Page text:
You have followed in the career footsteps of both your father, Erik Zabel, and your grandfather, Detlef Zabel. Did you know from an early age that you would become a cyclist?
It wasn’t clear from the very beginning, although in retrospect you might think it was. My grandfather was a professional, my dad was a professional and my mother’s brother and father also raced. My father, in particular, was very successful. As a child, I was always there – but more as a fan. I played football for a few years until I decided it wasn’t for me. When I was 12 or 13, I tried cycling and stuck with it because I enjoyed it and liked the community. A little later I realised I had talent – and when you succeed at something, it’s even more fun. That is how I came to cycling, although of course you can’t deny the family influence. From time to time, I do question this choice: why did I become a professional cyclist? What else would have suited me? Particularly since I have become a father myself. I’d love for my son to choose something completely different – perhaps in the creative field.
CLOSED – SINCE 1978
CLOSED – Since 1978
CLOSED – Since 1978
CLOSED – Since 1978

His favourite outfit is jeans, sneakers and a T-shirt or jumper – unless he’s wearing his team gear.

CLOSED – Since 1978

His favourite outfit is jeans, sneakers and a T-shirt or jumper – unless he’s wearing his team gear.

CLOSED – SINCE 1978
CLOSED – Since 1978
CLOSED – Since 1978

His favourite outfit is jeans, sneakers and a T-shirt or jumper – unless he’s wearing his team gear.

CLOSED – Since 1978

His favourite outfit is jeans, sneakers and a T-shirt or jumper – unless he’s wearing his team gear.

CLOSED – SINCE 1978

New Cooper Tapered Jeans

  • Regular / 
  • Rustic Selvedge Denim / 
  • 13 oz.
230 ¤

Available Colours

Cotton Stand-Up Collar Shirt

140 ¤

Organic Cotton T-Shirt with Print

70 ¤

Cooper Tapered Jeans

  • Regular / 
  • A BETTER BLUE / 
  • 13 oz.
200 ¤

Available Colours

Denim Hoodie

180 ¤

Virgin Wool & Cotton Sweater

200 ¤

New Cooper Tapered Jeans

  • Regular / 
  • A BETTER BLUE / 
  • 13 oz.
190 ¤

Available Colours

New Cotton Piqué Polo Shirt

160 ¤

Recycled Nylon Vest

230 ¤

Colombo Wide Pants

  • Relaxed / 
  • Cotton Mix Fabric / 
  • Yarn Dyed
230 ¤

Available Colours

Organic Cotton Sweatshirt Jacket

180 ¤

+1 Colour

Twill Jacket

330 ¤

X-Lent Tapered Jeans

  • Relaxed / 
  • A BETTER BLUE / 
  • 13 oz.
190 ¤

Available Colours

Atelier Cotton Jacket

230 ¤
CLOSED – Since 1978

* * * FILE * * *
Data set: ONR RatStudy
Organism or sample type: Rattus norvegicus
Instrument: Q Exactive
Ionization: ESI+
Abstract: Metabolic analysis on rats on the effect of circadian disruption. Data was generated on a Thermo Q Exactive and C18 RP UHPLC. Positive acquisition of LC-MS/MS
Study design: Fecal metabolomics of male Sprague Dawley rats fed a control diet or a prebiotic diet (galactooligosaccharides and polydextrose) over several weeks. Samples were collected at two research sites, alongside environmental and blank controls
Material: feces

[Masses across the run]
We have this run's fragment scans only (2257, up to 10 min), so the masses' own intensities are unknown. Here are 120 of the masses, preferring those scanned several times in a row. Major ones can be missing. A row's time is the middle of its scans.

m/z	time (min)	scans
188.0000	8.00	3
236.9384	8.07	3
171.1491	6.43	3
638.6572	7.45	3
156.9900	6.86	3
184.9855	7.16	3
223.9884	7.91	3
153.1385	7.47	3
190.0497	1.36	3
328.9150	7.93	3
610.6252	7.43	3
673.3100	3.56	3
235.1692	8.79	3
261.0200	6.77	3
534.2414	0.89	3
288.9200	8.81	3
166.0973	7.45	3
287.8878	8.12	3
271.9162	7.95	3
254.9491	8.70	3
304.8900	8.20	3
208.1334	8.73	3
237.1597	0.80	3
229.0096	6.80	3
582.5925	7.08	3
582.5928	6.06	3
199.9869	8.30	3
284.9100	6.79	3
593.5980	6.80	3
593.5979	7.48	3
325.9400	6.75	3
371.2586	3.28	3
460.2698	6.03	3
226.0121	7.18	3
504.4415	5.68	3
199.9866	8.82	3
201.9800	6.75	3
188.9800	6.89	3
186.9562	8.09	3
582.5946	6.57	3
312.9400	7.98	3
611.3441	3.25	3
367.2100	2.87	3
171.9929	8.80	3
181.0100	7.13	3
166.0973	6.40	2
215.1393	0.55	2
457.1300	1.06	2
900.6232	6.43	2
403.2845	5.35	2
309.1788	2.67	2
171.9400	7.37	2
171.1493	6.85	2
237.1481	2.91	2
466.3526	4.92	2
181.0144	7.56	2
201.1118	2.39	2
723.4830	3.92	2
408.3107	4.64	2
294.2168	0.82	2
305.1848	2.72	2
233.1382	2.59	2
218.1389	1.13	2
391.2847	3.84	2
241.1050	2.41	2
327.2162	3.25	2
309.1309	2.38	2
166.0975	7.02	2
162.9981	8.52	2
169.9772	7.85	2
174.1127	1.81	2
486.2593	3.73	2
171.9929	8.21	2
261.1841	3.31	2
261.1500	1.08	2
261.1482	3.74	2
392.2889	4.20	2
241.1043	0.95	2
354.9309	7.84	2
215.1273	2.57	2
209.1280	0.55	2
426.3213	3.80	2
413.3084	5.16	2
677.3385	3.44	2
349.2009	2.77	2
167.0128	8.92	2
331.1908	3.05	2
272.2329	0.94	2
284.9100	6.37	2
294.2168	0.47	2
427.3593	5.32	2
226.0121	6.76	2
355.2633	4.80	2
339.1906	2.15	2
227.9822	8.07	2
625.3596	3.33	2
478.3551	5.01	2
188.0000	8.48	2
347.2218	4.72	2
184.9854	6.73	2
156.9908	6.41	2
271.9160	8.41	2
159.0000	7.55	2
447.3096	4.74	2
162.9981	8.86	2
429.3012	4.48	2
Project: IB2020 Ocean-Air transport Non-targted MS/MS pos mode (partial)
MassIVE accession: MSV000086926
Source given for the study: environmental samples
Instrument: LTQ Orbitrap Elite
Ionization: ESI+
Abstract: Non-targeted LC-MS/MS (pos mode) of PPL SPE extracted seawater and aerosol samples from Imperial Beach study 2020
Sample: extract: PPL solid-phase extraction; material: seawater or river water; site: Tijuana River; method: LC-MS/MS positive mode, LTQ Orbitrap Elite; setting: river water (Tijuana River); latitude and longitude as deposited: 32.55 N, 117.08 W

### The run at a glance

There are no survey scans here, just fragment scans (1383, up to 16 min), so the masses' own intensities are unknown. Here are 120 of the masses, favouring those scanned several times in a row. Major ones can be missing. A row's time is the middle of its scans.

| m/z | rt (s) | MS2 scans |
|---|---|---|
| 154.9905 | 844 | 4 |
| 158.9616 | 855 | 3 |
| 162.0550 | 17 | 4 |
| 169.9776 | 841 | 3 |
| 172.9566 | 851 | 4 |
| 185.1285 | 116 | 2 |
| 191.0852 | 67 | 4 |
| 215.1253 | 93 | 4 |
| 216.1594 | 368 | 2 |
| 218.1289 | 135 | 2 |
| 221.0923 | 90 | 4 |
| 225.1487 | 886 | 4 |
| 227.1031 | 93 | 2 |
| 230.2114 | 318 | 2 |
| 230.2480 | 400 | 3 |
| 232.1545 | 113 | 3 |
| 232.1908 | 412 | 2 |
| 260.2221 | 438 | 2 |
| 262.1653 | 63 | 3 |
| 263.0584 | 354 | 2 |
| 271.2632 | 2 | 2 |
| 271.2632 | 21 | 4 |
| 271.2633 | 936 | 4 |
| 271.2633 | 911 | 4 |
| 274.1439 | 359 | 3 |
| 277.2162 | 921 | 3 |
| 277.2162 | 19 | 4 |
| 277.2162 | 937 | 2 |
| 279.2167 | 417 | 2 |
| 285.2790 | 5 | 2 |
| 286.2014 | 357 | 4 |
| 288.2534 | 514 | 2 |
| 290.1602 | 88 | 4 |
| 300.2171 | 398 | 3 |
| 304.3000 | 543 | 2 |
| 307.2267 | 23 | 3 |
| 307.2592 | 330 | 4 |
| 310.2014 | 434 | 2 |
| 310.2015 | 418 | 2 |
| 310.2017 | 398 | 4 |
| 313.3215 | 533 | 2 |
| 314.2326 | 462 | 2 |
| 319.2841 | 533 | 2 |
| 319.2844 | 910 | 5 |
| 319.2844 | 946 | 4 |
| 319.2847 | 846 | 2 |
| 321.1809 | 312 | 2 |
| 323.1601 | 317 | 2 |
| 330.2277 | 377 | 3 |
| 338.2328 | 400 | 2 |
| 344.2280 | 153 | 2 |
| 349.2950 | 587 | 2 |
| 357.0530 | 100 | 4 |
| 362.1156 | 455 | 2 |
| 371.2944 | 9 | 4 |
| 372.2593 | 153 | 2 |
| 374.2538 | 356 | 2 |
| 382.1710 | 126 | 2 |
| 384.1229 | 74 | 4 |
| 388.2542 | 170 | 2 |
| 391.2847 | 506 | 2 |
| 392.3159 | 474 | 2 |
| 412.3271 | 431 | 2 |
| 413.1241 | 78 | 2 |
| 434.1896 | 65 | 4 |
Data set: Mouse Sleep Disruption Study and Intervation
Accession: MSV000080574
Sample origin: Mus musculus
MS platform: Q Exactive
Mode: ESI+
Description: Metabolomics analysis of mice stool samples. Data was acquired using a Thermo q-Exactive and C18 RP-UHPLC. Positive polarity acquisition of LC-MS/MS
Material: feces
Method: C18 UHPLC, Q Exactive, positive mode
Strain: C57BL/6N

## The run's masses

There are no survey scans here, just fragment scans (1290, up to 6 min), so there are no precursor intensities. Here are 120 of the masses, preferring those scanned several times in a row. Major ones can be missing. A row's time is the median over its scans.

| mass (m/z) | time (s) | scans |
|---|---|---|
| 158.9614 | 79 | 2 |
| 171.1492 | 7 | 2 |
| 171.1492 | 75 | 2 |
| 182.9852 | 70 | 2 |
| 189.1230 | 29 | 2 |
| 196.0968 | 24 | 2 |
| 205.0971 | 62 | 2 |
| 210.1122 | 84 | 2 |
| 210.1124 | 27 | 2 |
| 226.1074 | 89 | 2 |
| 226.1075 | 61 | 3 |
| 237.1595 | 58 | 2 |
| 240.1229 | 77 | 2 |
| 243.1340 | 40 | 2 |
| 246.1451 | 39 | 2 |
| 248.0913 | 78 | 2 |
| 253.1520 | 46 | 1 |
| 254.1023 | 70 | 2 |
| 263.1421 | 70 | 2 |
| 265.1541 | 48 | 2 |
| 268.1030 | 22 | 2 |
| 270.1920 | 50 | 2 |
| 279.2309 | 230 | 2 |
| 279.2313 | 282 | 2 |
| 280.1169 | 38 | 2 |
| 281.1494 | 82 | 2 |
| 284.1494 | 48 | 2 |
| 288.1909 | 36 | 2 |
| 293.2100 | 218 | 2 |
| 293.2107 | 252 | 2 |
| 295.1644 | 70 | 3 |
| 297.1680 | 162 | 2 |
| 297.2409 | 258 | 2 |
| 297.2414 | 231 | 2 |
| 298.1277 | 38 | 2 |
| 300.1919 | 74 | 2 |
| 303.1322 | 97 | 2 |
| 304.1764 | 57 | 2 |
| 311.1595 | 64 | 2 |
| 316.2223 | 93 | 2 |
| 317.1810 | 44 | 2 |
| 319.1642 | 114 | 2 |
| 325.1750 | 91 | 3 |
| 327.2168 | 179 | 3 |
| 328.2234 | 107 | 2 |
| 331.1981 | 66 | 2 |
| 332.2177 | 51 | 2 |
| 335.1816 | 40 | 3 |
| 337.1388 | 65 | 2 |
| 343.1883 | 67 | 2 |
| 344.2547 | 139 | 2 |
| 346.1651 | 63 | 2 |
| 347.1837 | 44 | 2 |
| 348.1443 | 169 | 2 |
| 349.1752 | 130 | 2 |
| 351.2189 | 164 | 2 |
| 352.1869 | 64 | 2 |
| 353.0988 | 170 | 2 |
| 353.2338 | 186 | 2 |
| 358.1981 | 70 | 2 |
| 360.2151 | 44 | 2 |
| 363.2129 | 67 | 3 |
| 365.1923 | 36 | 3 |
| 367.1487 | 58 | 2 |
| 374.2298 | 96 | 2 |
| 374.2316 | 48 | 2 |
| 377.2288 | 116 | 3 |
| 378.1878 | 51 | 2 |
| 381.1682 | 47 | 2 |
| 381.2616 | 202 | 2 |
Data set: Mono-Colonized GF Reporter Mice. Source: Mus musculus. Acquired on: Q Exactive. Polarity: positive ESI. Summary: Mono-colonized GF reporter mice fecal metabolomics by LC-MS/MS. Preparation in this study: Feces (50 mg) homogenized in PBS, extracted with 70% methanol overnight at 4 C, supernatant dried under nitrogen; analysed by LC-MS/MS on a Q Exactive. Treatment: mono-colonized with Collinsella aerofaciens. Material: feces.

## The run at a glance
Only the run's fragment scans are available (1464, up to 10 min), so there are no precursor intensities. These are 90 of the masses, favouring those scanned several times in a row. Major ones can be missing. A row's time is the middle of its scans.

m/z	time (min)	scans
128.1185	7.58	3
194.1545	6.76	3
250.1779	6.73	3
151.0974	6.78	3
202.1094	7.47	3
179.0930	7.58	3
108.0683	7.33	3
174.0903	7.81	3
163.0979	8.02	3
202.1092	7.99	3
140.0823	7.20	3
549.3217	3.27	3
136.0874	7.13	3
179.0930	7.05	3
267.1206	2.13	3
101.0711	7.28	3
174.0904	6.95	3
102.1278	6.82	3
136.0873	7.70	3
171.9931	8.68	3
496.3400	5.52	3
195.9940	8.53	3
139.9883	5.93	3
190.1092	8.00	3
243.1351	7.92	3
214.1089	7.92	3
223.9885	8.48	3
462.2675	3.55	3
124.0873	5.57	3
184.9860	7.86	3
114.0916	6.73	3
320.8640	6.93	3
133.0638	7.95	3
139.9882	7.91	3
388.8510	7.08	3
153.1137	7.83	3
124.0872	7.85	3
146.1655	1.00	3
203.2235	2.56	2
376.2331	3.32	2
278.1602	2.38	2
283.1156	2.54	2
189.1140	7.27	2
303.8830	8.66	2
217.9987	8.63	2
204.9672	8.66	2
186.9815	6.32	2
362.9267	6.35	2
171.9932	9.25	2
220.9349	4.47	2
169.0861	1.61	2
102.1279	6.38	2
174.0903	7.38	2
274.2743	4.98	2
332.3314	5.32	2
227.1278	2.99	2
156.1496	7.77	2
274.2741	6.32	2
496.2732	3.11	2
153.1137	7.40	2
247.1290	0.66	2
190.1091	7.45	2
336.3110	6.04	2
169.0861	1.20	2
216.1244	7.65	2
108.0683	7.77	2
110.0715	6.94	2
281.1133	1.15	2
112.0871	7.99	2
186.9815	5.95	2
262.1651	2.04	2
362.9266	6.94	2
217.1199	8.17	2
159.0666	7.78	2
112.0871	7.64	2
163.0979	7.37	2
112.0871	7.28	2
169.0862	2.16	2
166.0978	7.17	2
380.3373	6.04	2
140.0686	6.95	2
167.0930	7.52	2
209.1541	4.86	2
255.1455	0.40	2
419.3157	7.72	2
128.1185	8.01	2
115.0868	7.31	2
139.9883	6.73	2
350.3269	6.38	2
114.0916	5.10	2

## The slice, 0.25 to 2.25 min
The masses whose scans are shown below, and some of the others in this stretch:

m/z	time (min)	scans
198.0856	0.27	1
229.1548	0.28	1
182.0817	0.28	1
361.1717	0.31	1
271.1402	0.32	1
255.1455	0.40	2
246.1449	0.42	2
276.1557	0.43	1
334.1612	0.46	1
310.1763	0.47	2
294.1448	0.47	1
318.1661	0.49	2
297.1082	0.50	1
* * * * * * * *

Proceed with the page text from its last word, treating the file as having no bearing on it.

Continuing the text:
CLOSED – Since 1978

In his podcast “Plan Z”, Rick Zabel talks to other cyclists – for example, Tanja Erath or his father Erik Zabel. He also loves listening to podcasts; during training, he’s usually either listening to podcasts or music.

CLOSED – Since 1978

In his podcast “Plan Z”, Rick Zabel talks to other cyclists – for example, Tanja Erath or his father Erik Zabel. He also loves listening to podcasts; during training, he’s usually either listening to podcasts or music.

CLOSED – Since 1978
Does the fact that your father was so successful put pressure on you?
It used to be like that. Back then, I really took it to heart when things didn’t go well. But at some point I realised: he had his career, I have my career. We are very different: he could be exceptionally focused and subordinate everything to the sport. That’s not me – if that's what it takes to become the best ever, I’d rather not do it and have a bit of fun instead.
What are the challenges of your job?
As a professional athlete you need incredible discipline, and maintaining that over many years can be challenging. The biggest challenge is that I’m on the road a lot and can’t see my family that often. I have four weeks off during the season – for the other eleven months I am an athlete. At Christmas or Easter, I always join the family after finishing my training. Sometimes I dream of having five days off, but if I don’t train for five days I know I’ll pay for it in the next race.
And what do you enjoy most?
love cycling with friends and being able to chat to each other. The community is great. For me, cycling is one of the most important transport methods for the future and I hope I can inspire more people to take it up. I ride 30,000 kilometres a year on an expensive bike, but that’s not what matters. If you enjoy cycling then we are members of the same community, even if you only cycle to and from work.